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September 2005 Feature: the Harvest Moon


Very simply, the Harvest Moon is the closest full Moon to the autumn equinox. In our Northern Hemisphere, the autumn equinox comes annually in September; and in the Southern Hemisphere, it happens yearly in March. This year's September equinox arrives on the 22nd, at 6:23 p.m. Eastern Daylight Time (10:23 p.m. Universal Time), ushering autumn into the Northern Hemisphere and spring south of the equator.

The Harvest full Moon falls on September 17, at 10:01 p.m. EDT (September 18, 2:01 a.m. UT). This September full Moon -- like any full Moon -- rises around sunset, lights up the sky throughout the night, and sets around sunrise. As a general rule, the moon rises (and sets) about 50 minutes later with each passing night -- though this yearly average varies greatly, depending on the season. For instance, after the Harvest full Moon, the moon rises unusually close to sunset for many days in succession, ushering in a grand procession of moon-filled nights, unlike those seen at any other time of the year. In olden times -- before the advent of electricity -- farmers took advantage of these moonlit nights to finish harvesting their crops!

The Harvest Moon phenomenon is most noticeable at the higher latitudes; and no Harvest Moon ever shines at the Earth's equator (0 degrees latitude). In the tropics, the Harvest Moon effect is rather low key. If you're at the equator for the September full Moon, you'll notice consecutive moonrises occurring some 50 minutes later each night thereafter. Appreciably north of the equator (where summer is giving way to autumn) successive moonrises come considerably SOONER than the average 50 minutes later; and south of the equator (where winter is giving way to spring) successive moonrises are considerably MORE than 50 minutes later.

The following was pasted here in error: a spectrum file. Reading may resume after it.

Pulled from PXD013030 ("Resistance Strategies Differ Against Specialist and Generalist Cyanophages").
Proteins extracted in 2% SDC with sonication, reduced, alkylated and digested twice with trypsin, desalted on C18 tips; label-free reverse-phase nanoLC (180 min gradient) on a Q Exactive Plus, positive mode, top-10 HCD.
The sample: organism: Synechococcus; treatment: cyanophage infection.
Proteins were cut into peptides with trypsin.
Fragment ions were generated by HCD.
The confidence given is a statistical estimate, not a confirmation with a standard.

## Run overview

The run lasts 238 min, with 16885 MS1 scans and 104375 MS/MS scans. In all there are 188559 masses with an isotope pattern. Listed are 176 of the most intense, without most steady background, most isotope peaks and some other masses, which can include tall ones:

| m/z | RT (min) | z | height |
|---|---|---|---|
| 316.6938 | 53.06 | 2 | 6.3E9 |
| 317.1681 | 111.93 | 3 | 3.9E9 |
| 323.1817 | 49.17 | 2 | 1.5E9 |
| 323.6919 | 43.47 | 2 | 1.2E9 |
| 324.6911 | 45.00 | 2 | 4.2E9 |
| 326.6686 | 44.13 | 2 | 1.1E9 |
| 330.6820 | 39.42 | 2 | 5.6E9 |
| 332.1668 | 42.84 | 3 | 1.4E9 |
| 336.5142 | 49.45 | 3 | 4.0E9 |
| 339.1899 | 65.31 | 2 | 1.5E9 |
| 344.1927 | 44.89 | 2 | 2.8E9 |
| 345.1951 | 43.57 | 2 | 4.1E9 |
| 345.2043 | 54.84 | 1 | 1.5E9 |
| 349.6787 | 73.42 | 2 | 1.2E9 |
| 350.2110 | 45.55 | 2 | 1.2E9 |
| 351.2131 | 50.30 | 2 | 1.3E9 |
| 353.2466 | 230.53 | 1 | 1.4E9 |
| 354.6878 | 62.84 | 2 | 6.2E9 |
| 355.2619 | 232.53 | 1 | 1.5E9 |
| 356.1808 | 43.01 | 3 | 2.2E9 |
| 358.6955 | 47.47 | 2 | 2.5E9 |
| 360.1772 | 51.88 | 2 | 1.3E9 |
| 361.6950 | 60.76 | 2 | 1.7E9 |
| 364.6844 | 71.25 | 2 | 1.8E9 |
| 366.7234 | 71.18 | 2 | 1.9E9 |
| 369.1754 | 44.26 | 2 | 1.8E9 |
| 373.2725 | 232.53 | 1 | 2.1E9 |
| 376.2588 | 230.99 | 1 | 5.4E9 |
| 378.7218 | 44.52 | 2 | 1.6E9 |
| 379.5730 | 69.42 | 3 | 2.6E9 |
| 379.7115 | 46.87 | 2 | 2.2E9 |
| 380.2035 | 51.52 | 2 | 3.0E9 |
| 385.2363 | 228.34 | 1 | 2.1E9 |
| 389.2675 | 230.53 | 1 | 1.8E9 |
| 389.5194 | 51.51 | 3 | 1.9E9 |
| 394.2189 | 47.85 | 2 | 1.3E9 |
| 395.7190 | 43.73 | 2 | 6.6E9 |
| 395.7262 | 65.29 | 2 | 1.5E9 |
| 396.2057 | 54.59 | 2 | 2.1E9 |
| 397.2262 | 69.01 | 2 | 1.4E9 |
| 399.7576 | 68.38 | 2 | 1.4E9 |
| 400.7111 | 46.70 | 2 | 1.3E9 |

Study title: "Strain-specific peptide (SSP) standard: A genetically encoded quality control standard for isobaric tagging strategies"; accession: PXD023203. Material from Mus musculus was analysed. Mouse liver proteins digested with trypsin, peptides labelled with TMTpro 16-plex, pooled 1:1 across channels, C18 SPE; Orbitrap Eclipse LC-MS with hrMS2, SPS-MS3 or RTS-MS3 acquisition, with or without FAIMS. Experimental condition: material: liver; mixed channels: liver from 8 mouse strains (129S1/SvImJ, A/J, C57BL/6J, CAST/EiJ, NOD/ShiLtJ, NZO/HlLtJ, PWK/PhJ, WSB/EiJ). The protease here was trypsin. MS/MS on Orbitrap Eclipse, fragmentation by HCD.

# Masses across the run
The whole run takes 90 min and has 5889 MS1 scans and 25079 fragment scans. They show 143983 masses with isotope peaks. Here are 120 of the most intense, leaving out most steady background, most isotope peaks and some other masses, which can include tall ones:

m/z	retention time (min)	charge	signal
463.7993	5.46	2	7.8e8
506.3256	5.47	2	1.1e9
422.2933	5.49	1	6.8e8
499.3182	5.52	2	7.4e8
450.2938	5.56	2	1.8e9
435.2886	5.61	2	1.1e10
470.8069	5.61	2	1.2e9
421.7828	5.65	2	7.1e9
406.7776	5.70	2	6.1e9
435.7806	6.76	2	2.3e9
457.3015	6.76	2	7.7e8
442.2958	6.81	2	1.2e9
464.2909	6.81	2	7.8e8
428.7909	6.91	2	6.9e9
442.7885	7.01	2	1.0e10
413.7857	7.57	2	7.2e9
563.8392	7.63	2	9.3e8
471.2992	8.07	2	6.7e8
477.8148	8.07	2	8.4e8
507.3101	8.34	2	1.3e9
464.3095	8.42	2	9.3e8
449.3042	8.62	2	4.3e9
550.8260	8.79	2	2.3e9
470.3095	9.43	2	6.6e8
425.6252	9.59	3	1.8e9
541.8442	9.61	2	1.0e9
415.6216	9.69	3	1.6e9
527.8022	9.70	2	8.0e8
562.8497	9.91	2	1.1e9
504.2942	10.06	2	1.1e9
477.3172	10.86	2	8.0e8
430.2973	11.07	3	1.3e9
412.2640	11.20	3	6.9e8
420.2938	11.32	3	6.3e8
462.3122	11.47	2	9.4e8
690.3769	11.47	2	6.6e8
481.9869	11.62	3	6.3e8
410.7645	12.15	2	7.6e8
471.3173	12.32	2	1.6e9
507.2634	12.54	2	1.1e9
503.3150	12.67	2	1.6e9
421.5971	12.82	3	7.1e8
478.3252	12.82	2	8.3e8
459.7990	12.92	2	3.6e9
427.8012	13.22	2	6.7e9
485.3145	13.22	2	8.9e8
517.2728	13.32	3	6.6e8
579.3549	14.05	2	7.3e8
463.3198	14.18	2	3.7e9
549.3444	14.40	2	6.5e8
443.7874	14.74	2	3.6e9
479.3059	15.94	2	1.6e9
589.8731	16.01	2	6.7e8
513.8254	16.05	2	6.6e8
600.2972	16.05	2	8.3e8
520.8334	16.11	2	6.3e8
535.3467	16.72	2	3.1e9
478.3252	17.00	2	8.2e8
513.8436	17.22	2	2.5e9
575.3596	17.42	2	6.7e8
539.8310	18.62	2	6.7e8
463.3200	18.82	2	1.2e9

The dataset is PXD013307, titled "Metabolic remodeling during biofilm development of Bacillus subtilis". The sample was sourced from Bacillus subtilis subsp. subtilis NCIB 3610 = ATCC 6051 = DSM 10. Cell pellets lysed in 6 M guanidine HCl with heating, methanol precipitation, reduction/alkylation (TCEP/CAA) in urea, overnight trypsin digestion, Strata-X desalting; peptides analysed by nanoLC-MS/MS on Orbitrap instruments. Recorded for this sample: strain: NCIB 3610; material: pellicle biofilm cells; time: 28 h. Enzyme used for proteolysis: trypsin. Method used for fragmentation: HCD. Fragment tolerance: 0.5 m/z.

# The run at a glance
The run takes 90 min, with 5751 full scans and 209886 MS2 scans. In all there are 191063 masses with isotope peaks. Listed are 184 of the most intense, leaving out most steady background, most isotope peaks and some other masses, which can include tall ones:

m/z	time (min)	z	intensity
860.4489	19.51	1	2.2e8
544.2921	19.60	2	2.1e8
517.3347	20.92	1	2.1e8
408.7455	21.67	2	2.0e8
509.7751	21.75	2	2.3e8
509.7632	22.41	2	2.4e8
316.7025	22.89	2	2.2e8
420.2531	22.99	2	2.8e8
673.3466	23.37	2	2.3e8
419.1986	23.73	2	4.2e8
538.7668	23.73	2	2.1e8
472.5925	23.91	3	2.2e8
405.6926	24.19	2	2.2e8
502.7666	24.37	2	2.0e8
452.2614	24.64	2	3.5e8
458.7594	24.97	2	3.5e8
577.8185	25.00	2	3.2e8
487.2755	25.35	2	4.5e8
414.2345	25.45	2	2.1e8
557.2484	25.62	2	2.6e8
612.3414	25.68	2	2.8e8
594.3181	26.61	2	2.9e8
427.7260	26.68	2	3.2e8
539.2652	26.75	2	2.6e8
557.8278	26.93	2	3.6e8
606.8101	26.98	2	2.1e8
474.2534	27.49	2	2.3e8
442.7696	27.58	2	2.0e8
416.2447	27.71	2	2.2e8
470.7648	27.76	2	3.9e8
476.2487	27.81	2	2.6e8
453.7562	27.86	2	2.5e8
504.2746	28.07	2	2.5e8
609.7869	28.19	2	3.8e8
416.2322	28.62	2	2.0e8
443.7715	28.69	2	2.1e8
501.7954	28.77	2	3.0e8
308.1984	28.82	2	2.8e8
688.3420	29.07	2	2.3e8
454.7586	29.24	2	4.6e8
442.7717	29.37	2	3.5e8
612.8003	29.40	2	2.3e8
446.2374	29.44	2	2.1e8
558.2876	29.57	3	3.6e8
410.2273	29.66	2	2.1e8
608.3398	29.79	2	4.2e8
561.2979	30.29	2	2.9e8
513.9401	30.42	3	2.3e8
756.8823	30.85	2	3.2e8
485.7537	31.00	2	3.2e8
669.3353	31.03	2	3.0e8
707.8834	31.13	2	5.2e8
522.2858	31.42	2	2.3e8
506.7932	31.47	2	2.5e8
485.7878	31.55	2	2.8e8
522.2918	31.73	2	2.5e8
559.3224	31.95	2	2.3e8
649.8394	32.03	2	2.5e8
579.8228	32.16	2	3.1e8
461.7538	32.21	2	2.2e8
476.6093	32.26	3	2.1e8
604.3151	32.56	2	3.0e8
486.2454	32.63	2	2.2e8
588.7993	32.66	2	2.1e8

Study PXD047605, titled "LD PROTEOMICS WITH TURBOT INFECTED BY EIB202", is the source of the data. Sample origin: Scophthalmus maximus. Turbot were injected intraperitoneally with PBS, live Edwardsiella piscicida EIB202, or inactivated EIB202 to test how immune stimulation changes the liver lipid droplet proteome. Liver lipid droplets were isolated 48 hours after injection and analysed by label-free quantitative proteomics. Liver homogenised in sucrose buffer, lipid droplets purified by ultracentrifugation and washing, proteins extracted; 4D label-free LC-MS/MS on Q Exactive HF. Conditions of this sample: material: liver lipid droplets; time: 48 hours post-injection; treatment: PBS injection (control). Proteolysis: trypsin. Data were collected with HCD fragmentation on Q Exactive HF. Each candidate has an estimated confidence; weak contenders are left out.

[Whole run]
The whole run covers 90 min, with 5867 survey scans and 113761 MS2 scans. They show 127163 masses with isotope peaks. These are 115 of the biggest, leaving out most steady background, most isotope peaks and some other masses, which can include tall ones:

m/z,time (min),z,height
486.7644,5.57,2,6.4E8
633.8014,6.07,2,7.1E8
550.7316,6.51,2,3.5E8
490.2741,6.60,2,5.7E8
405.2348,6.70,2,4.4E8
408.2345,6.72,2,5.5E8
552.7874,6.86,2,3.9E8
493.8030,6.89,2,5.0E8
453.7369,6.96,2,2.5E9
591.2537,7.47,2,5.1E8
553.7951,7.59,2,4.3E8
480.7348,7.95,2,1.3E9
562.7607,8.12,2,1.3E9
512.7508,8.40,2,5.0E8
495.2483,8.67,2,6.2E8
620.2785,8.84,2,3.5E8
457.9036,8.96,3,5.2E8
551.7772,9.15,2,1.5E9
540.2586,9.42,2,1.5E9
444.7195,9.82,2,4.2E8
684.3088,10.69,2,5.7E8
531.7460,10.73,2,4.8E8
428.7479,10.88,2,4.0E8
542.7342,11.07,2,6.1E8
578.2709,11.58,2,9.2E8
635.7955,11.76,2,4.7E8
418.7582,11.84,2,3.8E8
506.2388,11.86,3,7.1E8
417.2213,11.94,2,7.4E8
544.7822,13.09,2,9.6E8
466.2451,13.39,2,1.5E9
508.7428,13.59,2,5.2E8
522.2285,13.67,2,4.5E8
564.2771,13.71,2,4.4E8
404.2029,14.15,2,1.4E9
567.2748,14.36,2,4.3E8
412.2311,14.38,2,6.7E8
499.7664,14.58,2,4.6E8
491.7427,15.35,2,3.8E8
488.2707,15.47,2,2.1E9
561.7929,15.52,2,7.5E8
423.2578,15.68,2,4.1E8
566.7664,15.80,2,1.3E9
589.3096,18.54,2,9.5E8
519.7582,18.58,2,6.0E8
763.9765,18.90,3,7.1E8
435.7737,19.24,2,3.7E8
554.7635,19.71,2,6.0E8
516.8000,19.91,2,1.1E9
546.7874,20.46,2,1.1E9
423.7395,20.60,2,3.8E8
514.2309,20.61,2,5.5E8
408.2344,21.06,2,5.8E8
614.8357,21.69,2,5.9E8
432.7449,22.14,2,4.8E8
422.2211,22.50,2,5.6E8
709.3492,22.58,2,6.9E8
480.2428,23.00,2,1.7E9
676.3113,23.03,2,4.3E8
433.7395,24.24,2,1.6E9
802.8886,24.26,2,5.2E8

Harvest Moon September 2005: Successive Rising Times by Latitude
(Average, rounded-off figures for five days following full Moon)


LatitudeMoonrise
60 degrees Northsame time/daily
45 degrees North+24 minutes later/daily
0 degrees (equator)+50 minutes later/daily
45 degrees South+78 minutes later/daily
60 degrees South+104 minutes later/daily


Even though the rising and setting times of the Moon vary wildly by latitude, there is a wonderful symmetry that takes place. The number of minutes the moon RISES later/daily on one side of the equator virtually equals the number of minutes the moon SETS later/daily for a like-numbered latitude on the opposite side of the equator. The table illustrates:

September 2005: Successive Moonrises & Moonsets by Latitude
(Average, rounded-off figures for five days following full Moon)


LatitudeMoonriseMoonset
60 degrees Northsame time/daily104 minutes later/daily
45 degrees North24 minutes later/daily79 minutes later/daily
0 degrees (equator)50 minutes later/daily50 minutes later/daily
45 degrees South78 minutes later/daily23 minutes later/daily
60 degrees South104 minutes later/dailysame time/daily


copyright 2005 by Bruce McClure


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August 2005 Feature * October 2005 Feature


Past Harvest Moon Features:

September 2003: The Harvest Moon
September 2002: The Harvest Moon

Past Equinox Features:

September 2004: Southbound Sun
September 2003: Equinox Geometry